There's So Much at Stake With TikTok on the Clock

The U.S. Senate will decide its fate

The U.S. Senate could soon decide TikTok's fate following last week's vote in the House of Representatives that would effectively ban the app from operating on these shores.

On one side, some lawmakers argue that TikTok's Chinese ownership poses a national security risk. Others say such concerns are trumped by the need to foster free speech and support content creators who make their living (or run side hustles) via the app.

There's a lot at stake. In fact, banning the app could trigger a domino effect of epic proportions.

TikTok is valued at $50 billion, hit 1.92 billion users in 2023 and is expected to reach 2 billion by the end of this year. The app that "inspires creativity and sparks joy" serves as a platform for over 150 million Americans to grow their business and contributed $24 billion to the U.S. economy in 2023.

Notably, the venue has served as a platform for music discovery. According to a 2021 study, 75 percent of users said they discovered new artists through TikTok. Also, 63 percent of users heard new music for the first time on the app. In 2023, it partnered with Billboard to launch the weekly TikTok Billboard Top 50.

TikTok provided a much-needed distraction during the height of the Covid-19 pandemic, with over 100 million users engaged through lockdowns. And while the app didn't invent the "internet challenge," it made them a phenomenon.

These challenges, both wholesome and horrible, plus the duet feature, brought people together. And while the "Blinding Lights" dance challenge will make your day (courtesy of The McFarlands), others, including "Blackout,” "Milk Crate" and "NyQuil Chicken," made headlines for all the wrong reasons.

It's hard to believe we've all been chasing the elusive, ever-changing social media algorithm since Facebook rolled out its News Feed in 2006, yet TikTok is credited with bringing the "For You" page to the masses. Twitter/X added “For You” as a toggle with “Following” just last year.

Earlier this month, I came across @destroynectar’s viral tweet/post asking, "What video is the reason they shouldn't ban TikTok?" The thread, which has been viewed 521 million times, serves as a curated collection of fan favorites. It’s where you'll learn that kids pranking their parents with news that their favorite artist has died is a thing.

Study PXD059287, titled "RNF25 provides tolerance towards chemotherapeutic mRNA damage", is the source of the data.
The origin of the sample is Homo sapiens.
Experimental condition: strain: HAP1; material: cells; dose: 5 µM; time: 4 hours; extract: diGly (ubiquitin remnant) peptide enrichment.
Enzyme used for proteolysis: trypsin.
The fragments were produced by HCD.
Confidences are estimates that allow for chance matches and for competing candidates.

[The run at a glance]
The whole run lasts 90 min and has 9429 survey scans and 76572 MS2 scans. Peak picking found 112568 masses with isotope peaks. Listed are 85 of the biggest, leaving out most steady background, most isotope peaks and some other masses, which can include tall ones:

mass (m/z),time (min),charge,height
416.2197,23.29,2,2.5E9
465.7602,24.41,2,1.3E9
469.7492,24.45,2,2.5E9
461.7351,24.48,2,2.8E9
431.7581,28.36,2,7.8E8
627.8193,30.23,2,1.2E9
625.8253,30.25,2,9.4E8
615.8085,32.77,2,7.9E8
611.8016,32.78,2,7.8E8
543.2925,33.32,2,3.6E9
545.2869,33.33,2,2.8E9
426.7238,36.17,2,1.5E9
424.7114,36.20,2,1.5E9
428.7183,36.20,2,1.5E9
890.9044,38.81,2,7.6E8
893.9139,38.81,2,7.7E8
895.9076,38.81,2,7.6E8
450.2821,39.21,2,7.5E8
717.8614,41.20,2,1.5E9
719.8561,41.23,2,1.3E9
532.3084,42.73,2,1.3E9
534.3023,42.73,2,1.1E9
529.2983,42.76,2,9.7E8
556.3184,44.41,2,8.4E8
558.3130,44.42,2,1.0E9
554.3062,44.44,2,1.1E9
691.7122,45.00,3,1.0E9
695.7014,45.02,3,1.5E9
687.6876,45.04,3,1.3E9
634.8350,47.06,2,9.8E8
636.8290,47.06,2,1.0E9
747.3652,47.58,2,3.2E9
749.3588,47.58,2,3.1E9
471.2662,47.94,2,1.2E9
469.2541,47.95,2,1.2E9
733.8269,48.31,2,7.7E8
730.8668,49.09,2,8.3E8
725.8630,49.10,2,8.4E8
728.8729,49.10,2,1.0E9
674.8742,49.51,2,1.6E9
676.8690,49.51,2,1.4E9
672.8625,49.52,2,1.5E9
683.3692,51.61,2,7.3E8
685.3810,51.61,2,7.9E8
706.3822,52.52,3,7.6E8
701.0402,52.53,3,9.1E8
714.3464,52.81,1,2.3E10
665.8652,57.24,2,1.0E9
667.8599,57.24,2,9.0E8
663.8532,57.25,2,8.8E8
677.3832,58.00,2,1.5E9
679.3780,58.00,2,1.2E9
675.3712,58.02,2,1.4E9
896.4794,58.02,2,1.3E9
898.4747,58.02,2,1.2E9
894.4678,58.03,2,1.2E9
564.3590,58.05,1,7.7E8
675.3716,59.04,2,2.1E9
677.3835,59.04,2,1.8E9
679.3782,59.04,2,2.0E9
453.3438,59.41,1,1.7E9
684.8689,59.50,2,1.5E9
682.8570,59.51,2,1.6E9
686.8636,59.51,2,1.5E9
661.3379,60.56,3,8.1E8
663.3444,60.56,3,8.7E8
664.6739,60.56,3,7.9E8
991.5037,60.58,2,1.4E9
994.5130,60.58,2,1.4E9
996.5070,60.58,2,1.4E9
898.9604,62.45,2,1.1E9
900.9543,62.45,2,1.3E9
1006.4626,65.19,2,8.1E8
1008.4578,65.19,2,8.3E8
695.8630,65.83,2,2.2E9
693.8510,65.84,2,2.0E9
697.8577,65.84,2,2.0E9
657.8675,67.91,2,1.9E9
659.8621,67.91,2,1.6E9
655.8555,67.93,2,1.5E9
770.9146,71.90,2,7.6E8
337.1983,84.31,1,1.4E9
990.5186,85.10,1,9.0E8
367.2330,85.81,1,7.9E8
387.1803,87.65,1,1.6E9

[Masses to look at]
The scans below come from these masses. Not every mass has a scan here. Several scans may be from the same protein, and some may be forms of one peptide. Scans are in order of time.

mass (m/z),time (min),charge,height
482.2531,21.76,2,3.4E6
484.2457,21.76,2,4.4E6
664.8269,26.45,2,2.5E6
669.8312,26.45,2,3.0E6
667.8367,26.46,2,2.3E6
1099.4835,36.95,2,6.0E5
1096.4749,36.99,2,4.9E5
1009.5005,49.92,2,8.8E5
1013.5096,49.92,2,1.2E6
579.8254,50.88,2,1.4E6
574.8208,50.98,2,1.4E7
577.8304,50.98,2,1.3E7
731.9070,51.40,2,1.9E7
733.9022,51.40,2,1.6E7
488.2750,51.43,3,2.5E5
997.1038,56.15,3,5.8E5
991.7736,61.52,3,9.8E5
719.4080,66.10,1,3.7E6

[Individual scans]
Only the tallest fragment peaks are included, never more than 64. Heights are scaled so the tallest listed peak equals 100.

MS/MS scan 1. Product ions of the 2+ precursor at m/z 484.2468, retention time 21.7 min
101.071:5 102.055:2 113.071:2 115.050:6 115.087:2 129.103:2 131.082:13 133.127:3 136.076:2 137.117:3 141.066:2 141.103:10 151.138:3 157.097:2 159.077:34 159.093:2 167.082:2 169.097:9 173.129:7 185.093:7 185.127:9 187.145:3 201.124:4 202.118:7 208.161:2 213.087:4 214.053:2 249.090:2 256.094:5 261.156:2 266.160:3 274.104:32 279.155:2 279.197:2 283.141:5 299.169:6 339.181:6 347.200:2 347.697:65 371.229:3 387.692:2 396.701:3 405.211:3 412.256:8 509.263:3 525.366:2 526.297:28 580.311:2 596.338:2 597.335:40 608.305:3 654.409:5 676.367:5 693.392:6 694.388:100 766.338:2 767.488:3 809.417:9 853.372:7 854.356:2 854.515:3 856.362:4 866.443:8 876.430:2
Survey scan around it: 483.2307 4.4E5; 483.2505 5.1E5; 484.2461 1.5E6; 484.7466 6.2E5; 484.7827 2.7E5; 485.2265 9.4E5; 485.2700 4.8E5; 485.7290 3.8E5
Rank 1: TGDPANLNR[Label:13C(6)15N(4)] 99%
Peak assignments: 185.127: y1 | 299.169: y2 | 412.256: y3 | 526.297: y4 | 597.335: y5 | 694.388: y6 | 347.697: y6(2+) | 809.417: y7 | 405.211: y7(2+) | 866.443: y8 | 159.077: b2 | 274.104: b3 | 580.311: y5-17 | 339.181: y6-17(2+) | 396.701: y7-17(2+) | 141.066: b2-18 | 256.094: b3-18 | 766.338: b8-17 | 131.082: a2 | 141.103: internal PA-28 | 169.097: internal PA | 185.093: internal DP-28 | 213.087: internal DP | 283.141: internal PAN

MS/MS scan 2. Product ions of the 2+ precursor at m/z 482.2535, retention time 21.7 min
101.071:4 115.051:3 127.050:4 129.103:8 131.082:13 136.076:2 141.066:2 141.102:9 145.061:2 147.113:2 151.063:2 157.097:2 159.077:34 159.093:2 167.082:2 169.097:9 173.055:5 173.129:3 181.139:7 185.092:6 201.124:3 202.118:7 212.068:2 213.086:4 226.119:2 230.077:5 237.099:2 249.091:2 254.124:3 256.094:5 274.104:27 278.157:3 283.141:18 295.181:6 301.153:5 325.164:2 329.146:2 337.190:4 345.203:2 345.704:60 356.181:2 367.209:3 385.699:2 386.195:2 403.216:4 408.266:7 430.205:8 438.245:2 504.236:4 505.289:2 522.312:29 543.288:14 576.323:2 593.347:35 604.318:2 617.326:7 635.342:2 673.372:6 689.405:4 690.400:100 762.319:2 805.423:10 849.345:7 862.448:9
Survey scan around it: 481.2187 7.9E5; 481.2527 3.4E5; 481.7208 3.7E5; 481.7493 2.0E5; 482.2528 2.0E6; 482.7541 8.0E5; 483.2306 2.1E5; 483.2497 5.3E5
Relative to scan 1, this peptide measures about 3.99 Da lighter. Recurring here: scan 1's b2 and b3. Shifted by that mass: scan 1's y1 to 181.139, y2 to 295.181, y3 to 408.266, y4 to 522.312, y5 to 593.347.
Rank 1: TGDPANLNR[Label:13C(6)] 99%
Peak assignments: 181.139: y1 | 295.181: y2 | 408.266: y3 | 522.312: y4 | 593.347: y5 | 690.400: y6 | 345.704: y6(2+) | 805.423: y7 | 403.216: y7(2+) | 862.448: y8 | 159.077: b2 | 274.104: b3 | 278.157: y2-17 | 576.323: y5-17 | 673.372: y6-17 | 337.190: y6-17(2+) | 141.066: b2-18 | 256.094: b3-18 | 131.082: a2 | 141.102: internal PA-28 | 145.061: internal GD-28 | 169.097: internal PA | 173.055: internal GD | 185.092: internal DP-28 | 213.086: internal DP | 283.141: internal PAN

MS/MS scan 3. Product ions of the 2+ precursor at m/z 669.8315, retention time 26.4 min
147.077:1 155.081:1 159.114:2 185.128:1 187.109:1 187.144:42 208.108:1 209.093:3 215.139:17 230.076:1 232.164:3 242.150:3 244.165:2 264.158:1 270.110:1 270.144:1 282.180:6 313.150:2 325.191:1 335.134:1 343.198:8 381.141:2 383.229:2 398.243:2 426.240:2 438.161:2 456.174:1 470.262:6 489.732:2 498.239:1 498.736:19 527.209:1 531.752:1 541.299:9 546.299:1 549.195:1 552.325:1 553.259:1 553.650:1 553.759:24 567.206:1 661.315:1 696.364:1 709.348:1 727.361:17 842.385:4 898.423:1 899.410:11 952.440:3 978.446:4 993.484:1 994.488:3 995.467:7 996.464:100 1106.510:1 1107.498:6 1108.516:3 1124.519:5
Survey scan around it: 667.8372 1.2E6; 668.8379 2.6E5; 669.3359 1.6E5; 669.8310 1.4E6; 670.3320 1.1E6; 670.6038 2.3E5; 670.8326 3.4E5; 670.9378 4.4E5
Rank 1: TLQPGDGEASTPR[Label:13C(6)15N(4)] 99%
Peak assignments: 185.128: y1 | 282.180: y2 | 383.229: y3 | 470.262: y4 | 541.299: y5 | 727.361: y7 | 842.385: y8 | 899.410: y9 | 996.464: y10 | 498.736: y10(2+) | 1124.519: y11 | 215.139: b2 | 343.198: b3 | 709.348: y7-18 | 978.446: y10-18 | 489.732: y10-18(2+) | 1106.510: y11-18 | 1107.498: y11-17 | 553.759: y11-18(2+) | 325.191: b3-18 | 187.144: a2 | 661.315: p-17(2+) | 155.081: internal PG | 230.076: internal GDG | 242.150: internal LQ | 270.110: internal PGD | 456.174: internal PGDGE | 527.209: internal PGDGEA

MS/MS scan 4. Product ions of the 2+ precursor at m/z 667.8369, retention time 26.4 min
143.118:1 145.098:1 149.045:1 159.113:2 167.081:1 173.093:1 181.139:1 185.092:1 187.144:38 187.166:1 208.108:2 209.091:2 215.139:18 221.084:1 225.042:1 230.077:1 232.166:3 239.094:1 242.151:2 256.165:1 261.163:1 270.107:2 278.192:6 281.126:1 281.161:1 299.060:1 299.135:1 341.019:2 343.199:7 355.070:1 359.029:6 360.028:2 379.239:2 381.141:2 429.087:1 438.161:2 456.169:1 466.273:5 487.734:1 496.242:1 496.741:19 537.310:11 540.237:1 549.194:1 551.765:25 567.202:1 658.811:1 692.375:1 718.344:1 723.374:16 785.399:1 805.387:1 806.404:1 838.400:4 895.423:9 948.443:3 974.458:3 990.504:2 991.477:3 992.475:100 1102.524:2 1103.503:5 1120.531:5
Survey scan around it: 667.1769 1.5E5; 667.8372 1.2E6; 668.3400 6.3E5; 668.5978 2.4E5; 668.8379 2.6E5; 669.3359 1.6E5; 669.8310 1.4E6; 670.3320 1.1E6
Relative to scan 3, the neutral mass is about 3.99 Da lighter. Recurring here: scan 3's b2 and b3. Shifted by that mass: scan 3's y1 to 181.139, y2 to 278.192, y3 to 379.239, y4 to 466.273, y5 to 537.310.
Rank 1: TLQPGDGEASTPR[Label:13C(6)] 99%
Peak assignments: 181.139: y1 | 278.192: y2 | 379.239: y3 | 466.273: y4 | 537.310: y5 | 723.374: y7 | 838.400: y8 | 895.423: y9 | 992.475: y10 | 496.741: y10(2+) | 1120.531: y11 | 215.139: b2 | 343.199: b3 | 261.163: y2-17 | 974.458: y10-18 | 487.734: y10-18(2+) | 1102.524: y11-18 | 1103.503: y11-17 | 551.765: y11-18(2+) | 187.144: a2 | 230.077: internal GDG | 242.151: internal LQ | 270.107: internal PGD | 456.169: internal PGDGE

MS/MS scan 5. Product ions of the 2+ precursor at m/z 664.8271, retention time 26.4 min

In the event of a shutdown, Meta (owner of Instagram) will likely see a tremendous boost in users migrating over to create content for Instagram Reels (itself inspired by TikTok's short-form vertical videos). But that's a boost that Adam Mosseri, head of Instagram, isn't necessarily rooting for. 

In 2020, the Trump administration issued an executive order that could have banned TikTok in the U.S. At the time, IG argued that any short-term benefit that Instagram would see from a potential TikTok ban is "greatly outweighed by the risks of a fragmented internet."

It's amazing how quickly the app's woven itself into the fabric of daily life and digital commerce.

Should the feds pull the plug, the web won't unravel. But for better or worse, TikTok is a vital part of the cultural fabric. Without the platform, a wealth of pastimes, experiences and business ventures will never be the same.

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Leslie Richin
Leslie Richin is a digital media strategist and freelance writer living in Washington, D.C. In addition to Muse, she has contributed to Billboard, Hollywood Reporter, Spin, Paste, Adweek, Spotify for Artists News, PopMatters, ABC News, Bethesda Magazine and Curl.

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